Food & Beverage : Fruits
The Controversial Durian
Text and photography by Loreen Neville
Sweet to bitter, creamy buttery flavor is Asia's King of Fruits
January 5th 2010
Perhaps you've heard top chefs describe the taste and smell of a durian as "smelly socks or stinking garbage', if so then its best to re-evaluate their capabilities. This is because chefs are expected to know a taste and smell accurately of food, vegetables and fruits, without partiality when commenting -LN.
Durian lovers all over the world have often heard negative remarks about the durian fruit in regard to taste and smell. Most common comments are "taste and smells like garbage or rotten garbage, smells like stinking or smelly socks". These comments are often inherited from mouth to mouth without the person(s) actually having eaten the fruit. I once laughed out loud and called an ignorant TV chef an idiot, when he stupidly remarked that the durian taste and smelt like smelly socks. As a chef, his taste and sense buds, should have been sharp enough to know the full flavor and scent of this particular fruit that produces an overwhelming odor which is flowery in scent and pungent as in leeks.
Many Europeans and Westerners also cannot comprehend the taste and smell of durians, therefore negative tags have descended upon this mother earth grown fruit. Even before they have met the fruit, they have already declared the fruit unfit. We know that many people have not even seen the fruit because it is clear Europe and the West do not produce durians and how many of them have visited Asia? Therefore, we can project that those who gave the fruit a negative smelly socks or garbage smell have mostly heard the input from stupid ignorant fools, who can't differentiate an overwhelming smell and taste to rotten garbage. In addition, do you think durian lovers the world over would eat the fruit if it actually smelt and tasted like garbage? Come on, where's the logic? Durian lovers are not weird people with a passion for edible garbage! The penetrating enticing and often called offensive strong odor, has resulted in the fruit being banned in certain hotels, hospitals and public transportation like in airplanes and Mass transit railways in many countries which is understandable. People rather smell their own bad breath or perfume in an enclosed area. Besides, any smell even if its perfume in an enclosed area for a prolonged period tends to give one a headache. This is why smoking has also been ban especially in air-condition rooms.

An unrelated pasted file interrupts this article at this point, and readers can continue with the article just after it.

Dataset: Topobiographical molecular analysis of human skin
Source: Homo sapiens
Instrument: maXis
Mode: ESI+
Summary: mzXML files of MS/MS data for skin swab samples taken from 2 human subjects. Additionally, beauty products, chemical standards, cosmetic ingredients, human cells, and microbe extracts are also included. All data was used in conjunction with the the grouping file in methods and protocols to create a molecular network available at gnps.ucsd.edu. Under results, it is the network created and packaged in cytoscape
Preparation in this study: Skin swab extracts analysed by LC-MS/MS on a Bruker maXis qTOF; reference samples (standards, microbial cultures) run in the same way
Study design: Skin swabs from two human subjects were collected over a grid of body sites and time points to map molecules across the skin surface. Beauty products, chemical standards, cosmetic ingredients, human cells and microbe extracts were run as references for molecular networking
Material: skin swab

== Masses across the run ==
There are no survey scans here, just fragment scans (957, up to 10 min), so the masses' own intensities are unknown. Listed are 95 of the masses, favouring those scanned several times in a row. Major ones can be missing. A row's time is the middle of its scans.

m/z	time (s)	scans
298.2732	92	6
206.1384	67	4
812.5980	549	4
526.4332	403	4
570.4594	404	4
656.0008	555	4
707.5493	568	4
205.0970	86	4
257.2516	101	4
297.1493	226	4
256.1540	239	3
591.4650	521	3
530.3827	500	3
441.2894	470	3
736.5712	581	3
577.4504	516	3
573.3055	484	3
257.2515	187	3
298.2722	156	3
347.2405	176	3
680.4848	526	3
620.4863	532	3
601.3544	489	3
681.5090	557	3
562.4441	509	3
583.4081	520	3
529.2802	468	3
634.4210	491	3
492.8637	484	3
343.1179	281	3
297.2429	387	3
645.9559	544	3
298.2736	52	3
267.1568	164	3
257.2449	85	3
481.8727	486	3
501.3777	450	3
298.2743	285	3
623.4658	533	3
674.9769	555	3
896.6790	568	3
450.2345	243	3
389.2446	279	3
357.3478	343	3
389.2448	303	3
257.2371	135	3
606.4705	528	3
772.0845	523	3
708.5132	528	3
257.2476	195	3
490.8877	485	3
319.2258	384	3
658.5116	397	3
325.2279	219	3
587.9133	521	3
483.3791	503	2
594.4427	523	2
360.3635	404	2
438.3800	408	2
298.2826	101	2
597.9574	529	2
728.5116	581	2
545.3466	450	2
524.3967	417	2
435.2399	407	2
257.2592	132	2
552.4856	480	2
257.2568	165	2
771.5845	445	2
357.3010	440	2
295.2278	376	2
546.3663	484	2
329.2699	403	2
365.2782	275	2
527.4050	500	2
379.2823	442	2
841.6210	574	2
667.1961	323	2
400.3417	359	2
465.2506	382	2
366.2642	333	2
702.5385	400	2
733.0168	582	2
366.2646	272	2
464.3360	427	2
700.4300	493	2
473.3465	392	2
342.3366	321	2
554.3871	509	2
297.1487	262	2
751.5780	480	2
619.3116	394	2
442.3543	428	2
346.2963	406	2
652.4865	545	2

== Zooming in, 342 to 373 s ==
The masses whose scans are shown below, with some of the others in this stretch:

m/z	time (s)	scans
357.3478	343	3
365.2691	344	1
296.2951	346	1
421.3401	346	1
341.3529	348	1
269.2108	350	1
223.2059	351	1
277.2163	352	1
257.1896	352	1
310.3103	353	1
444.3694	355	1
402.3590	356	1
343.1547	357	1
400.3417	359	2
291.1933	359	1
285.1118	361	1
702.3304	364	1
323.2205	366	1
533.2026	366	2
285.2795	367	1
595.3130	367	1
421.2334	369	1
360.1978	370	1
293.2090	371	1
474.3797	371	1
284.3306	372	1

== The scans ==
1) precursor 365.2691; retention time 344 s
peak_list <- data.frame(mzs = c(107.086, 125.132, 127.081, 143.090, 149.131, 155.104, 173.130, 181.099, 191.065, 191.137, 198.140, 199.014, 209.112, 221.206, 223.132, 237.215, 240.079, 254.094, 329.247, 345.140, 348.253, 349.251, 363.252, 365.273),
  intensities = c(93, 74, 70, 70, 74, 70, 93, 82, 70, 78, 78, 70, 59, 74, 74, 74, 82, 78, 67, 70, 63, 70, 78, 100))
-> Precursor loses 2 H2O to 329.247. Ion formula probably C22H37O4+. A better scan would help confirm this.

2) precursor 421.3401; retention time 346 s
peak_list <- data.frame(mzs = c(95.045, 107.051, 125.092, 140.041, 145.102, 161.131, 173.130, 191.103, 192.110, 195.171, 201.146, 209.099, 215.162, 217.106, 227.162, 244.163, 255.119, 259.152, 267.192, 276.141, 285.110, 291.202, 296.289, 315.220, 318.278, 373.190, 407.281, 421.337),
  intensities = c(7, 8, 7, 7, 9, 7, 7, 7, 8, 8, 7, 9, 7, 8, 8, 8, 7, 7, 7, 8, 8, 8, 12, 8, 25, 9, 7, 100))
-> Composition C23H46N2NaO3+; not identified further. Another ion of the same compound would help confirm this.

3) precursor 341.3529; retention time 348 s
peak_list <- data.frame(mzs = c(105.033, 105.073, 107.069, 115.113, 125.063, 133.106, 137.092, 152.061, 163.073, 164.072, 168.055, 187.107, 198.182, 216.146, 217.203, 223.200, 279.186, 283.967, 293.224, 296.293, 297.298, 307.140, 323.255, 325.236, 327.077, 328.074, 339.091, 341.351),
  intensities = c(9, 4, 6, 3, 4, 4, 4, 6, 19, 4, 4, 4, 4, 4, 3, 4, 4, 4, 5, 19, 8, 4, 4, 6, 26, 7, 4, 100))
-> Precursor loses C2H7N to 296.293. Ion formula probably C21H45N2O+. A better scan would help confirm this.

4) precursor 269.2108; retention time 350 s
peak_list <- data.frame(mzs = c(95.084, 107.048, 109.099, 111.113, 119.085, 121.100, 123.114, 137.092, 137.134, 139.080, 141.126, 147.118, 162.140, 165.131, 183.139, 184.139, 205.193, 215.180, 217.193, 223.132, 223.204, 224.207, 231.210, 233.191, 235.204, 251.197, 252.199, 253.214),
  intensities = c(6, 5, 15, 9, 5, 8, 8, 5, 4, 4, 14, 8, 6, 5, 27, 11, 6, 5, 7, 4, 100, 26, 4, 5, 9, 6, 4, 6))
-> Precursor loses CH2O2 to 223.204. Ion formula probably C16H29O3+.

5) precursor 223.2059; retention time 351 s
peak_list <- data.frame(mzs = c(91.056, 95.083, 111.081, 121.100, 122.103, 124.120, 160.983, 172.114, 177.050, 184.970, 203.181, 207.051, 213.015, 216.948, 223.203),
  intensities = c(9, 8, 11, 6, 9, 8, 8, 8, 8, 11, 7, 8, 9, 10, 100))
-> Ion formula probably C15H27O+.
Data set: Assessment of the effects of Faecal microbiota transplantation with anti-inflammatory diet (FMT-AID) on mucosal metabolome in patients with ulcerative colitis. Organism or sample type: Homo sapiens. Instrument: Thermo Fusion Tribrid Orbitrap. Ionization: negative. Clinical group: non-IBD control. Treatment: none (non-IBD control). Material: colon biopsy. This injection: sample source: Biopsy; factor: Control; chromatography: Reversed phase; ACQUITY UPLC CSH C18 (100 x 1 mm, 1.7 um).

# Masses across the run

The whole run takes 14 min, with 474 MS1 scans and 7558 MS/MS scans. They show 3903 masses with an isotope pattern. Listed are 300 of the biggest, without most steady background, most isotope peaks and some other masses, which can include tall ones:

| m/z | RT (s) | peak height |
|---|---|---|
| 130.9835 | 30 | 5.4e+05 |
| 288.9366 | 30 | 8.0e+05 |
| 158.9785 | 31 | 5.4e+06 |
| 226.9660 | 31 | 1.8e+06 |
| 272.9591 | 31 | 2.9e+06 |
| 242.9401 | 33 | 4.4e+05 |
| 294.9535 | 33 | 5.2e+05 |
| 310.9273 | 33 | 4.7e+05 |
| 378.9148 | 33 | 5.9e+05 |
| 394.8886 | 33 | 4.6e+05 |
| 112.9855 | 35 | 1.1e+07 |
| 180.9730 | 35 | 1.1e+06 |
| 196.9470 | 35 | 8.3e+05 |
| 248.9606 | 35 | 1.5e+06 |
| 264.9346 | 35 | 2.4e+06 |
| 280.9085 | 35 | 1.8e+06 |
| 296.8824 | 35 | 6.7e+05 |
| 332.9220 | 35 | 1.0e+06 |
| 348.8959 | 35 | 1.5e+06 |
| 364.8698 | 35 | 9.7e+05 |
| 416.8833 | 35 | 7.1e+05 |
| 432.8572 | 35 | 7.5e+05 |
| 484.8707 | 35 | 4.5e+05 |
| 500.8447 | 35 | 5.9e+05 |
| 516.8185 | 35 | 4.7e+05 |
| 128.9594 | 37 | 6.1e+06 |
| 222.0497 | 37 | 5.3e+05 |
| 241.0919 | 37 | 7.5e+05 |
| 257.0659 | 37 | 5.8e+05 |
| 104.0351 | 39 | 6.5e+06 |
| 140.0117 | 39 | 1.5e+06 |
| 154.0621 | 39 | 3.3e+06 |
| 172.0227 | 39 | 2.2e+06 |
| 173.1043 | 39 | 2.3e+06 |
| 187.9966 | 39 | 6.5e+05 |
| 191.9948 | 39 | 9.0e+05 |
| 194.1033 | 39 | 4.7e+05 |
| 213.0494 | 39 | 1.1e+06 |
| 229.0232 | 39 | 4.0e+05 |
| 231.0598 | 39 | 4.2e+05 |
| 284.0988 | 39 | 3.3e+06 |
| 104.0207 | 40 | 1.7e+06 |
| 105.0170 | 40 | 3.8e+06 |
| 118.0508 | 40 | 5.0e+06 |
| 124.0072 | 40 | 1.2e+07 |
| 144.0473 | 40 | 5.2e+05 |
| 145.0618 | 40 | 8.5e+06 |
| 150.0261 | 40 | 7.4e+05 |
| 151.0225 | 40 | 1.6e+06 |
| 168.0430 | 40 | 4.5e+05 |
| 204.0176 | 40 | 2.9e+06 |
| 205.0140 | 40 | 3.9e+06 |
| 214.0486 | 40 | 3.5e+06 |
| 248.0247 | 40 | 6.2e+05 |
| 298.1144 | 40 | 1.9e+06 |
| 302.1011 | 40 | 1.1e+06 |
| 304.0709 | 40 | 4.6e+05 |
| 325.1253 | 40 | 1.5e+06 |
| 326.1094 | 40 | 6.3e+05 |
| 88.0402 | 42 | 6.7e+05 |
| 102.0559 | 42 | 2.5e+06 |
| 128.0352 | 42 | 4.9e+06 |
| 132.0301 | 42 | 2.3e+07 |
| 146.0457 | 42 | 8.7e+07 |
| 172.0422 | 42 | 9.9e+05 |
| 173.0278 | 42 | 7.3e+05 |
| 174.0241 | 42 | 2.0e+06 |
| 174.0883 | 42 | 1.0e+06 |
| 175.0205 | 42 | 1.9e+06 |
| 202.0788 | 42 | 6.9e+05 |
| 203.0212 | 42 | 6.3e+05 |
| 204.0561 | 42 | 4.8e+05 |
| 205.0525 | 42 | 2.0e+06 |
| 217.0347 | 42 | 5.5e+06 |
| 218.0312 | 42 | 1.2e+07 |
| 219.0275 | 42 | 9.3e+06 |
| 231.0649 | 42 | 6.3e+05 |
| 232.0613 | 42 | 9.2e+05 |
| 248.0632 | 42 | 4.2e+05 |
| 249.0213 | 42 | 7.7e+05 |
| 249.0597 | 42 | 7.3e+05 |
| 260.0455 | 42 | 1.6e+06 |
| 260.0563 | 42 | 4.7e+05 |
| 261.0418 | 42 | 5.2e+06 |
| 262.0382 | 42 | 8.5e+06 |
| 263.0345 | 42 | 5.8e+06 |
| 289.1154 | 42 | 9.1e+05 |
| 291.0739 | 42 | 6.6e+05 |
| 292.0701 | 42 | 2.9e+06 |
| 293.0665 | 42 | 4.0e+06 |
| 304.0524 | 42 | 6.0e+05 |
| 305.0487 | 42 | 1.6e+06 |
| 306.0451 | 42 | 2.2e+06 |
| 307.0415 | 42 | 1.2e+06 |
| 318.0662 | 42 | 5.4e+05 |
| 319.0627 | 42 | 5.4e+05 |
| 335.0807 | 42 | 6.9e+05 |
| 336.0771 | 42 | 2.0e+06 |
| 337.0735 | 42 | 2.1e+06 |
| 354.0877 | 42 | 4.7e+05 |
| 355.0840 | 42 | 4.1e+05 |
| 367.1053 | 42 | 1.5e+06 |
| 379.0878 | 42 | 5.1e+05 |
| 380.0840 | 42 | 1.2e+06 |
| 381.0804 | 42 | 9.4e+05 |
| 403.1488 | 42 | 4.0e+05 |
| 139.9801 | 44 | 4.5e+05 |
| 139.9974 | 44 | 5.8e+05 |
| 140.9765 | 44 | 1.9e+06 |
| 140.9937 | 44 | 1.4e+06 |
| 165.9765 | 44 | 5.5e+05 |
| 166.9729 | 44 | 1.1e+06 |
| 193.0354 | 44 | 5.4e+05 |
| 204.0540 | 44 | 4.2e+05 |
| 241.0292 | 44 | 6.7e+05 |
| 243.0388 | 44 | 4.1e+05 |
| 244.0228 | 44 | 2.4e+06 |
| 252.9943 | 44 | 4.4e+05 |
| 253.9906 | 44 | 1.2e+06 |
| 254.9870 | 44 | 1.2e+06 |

On one fine weekday afternoon, a lovely good friend of mine from France, Christine paid a visit. Out of the blue the word, durian popped up. Christine immediately declared the fruit "to be so smelly like garbage and taste like smelly socks". I asked Christine if she had tasted the fruit or even came 1 meter before it. Christine replied, "No" she had never tasted it nor was ever so closed to it. Typically, this is the norm of so many people who never had the fruit yet are full of negativity about it. To prove a point I invited Christine right away to a durian shop in Jakarta.
French lady Christine thus admited that the durian fruit did not at all smell like stinking garbage instead she now says that the scent is like a strong flower like smell and the monthong variety she tasted was sweet, creamy and a little rich in flavor. I rest my case.